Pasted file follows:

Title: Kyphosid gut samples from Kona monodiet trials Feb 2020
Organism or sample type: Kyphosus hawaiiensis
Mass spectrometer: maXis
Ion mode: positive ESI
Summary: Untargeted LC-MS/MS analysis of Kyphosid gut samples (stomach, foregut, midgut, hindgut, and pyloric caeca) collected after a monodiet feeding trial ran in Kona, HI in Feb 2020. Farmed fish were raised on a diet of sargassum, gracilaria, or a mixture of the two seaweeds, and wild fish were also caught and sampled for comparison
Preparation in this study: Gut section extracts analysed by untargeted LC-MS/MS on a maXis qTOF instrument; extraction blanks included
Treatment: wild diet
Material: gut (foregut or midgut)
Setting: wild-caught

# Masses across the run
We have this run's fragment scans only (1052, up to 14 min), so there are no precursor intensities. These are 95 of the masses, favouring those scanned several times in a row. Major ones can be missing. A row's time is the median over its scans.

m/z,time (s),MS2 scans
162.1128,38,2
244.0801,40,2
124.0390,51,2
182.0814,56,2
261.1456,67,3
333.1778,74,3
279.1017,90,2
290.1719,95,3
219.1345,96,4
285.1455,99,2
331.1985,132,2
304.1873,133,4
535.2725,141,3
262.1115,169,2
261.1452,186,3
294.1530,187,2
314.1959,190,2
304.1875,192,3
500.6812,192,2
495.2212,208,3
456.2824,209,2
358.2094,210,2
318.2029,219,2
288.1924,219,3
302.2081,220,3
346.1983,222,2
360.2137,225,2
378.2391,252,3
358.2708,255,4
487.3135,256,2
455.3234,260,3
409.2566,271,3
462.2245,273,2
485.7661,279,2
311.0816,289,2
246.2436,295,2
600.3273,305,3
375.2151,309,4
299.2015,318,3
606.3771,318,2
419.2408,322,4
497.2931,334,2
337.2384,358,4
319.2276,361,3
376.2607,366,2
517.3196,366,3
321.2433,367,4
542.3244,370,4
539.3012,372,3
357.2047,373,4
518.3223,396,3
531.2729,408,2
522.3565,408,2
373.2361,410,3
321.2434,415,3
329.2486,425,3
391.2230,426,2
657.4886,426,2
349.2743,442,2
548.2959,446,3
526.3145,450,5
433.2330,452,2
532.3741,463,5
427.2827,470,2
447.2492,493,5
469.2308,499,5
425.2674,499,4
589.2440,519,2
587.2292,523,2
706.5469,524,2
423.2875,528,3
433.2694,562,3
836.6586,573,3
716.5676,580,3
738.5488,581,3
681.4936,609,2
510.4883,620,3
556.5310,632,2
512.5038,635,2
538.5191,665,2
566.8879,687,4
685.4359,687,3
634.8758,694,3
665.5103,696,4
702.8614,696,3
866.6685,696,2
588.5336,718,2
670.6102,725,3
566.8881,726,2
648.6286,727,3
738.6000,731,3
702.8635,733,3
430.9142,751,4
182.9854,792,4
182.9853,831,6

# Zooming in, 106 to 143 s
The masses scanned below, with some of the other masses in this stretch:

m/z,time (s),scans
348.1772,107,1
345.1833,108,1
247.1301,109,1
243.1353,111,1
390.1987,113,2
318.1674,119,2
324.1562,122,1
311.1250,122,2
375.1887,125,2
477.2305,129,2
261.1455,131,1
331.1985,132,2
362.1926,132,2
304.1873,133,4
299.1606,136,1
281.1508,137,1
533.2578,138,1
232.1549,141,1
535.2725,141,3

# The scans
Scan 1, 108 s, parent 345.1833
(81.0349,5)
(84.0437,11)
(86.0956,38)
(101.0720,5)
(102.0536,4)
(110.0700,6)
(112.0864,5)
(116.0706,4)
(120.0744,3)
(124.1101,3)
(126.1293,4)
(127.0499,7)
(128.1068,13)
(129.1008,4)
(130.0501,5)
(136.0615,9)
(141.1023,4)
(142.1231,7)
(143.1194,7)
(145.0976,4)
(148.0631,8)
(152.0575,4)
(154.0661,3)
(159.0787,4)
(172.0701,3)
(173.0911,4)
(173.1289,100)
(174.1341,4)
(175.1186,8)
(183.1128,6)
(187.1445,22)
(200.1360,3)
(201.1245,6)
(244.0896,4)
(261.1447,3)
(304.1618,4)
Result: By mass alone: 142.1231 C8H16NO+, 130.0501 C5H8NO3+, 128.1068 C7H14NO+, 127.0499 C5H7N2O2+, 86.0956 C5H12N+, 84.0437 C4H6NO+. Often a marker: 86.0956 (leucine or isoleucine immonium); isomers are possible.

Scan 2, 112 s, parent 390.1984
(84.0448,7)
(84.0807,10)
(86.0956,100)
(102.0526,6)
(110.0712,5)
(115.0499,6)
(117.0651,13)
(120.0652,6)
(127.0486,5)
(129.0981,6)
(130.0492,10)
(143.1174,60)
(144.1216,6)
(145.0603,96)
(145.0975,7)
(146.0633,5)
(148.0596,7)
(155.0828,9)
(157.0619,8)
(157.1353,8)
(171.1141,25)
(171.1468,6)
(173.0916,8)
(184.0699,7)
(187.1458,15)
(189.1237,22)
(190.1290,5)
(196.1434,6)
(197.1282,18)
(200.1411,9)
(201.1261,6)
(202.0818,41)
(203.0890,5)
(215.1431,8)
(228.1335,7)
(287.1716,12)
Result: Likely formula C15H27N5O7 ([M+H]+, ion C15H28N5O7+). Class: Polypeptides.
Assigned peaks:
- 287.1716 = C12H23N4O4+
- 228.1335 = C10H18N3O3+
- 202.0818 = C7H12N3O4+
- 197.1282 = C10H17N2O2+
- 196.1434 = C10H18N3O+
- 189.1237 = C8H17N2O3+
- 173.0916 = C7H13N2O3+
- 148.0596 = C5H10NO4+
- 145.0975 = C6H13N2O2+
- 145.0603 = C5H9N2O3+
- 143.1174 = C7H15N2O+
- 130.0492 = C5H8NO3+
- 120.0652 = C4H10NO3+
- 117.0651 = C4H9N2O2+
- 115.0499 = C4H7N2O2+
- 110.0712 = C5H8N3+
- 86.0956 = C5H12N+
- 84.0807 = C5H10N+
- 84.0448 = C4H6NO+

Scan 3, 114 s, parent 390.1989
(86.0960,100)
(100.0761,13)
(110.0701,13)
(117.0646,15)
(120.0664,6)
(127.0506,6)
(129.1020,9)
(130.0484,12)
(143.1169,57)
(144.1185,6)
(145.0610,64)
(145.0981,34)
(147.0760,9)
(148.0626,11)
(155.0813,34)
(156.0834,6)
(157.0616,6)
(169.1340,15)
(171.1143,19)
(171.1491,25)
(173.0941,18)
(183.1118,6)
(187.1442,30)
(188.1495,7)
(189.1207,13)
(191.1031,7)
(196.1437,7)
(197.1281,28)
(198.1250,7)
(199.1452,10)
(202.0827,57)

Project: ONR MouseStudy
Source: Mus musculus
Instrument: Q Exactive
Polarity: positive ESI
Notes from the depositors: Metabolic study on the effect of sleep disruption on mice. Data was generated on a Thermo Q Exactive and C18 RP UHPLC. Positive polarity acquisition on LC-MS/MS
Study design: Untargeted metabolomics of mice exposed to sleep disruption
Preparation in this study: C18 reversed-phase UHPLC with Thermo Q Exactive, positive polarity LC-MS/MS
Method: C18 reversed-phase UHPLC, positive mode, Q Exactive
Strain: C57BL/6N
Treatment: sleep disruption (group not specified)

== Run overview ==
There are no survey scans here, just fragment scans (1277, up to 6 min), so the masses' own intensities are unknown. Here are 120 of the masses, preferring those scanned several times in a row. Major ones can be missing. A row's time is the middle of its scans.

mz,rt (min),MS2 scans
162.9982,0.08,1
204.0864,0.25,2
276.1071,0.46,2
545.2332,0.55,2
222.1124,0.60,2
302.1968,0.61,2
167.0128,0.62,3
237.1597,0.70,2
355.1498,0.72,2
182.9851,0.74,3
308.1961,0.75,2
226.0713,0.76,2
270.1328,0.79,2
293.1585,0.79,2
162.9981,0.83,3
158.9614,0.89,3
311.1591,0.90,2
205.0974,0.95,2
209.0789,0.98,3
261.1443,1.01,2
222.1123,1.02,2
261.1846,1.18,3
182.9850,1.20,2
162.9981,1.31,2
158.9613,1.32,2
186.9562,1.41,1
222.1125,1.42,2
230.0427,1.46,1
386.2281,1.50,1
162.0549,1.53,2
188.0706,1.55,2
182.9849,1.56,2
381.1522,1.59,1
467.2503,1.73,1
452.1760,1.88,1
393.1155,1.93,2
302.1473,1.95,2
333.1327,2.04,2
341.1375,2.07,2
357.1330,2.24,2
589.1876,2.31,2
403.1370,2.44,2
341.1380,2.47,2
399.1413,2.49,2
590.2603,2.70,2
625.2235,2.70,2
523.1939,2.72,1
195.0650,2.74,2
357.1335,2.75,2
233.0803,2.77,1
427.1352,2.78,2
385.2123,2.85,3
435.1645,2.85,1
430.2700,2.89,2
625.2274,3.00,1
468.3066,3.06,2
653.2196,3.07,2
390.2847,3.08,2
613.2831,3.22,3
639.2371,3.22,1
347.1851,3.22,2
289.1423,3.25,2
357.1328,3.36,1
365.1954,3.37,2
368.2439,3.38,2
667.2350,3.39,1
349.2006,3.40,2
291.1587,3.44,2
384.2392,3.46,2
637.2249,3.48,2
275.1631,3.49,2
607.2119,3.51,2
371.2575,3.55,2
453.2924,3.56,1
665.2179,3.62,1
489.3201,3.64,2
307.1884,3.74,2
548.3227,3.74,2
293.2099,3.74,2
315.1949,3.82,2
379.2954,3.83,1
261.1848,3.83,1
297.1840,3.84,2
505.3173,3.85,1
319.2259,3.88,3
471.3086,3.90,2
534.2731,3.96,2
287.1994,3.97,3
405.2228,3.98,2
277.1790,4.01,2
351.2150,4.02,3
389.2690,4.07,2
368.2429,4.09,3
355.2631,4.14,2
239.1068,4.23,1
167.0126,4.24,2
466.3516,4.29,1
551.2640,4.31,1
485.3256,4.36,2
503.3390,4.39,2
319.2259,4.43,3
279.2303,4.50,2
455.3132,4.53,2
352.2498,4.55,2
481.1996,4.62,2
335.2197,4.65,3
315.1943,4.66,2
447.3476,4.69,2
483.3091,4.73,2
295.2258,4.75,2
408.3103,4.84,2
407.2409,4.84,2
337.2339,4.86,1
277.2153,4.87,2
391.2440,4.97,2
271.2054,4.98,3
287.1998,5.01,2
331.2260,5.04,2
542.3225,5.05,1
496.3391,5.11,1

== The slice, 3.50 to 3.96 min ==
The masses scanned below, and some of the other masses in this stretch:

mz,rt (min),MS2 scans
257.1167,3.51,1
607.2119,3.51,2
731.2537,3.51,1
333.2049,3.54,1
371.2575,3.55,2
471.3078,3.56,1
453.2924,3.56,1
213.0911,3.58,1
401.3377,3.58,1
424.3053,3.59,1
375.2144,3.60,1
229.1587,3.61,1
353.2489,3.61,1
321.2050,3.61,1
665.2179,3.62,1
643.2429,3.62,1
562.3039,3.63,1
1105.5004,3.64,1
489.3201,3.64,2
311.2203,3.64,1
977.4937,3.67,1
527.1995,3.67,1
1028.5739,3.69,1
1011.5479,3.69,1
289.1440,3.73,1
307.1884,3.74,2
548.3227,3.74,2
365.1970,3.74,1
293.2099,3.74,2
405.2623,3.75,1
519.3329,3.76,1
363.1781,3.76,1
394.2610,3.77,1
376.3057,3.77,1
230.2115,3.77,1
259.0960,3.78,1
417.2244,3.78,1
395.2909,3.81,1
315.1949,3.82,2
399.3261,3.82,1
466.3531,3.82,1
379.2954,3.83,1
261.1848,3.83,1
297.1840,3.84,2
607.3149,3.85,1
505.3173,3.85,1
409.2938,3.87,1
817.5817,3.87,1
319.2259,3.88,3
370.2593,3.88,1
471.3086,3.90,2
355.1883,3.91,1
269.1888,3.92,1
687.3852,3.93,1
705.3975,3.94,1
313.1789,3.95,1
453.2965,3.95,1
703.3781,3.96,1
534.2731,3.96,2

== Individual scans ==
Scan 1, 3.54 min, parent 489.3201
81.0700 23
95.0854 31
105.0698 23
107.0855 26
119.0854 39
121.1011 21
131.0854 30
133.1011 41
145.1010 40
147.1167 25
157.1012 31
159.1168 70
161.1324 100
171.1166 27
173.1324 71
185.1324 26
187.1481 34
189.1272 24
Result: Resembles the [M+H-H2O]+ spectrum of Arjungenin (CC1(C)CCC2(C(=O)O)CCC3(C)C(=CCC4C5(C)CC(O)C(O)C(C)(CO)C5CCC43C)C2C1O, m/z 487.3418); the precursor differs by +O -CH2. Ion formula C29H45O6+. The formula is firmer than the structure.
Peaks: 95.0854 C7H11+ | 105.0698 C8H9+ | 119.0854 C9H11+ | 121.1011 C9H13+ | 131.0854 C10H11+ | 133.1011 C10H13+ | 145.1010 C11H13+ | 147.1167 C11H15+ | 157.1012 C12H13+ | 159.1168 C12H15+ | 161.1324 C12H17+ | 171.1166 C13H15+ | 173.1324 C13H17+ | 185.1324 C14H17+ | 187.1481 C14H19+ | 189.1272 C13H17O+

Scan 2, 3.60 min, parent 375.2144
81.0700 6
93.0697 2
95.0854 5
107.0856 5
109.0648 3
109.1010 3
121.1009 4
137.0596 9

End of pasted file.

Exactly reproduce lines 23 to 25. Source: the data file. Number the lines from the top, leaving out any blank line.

331.1985,132,2
304.1873,133,4
535.2725,141,3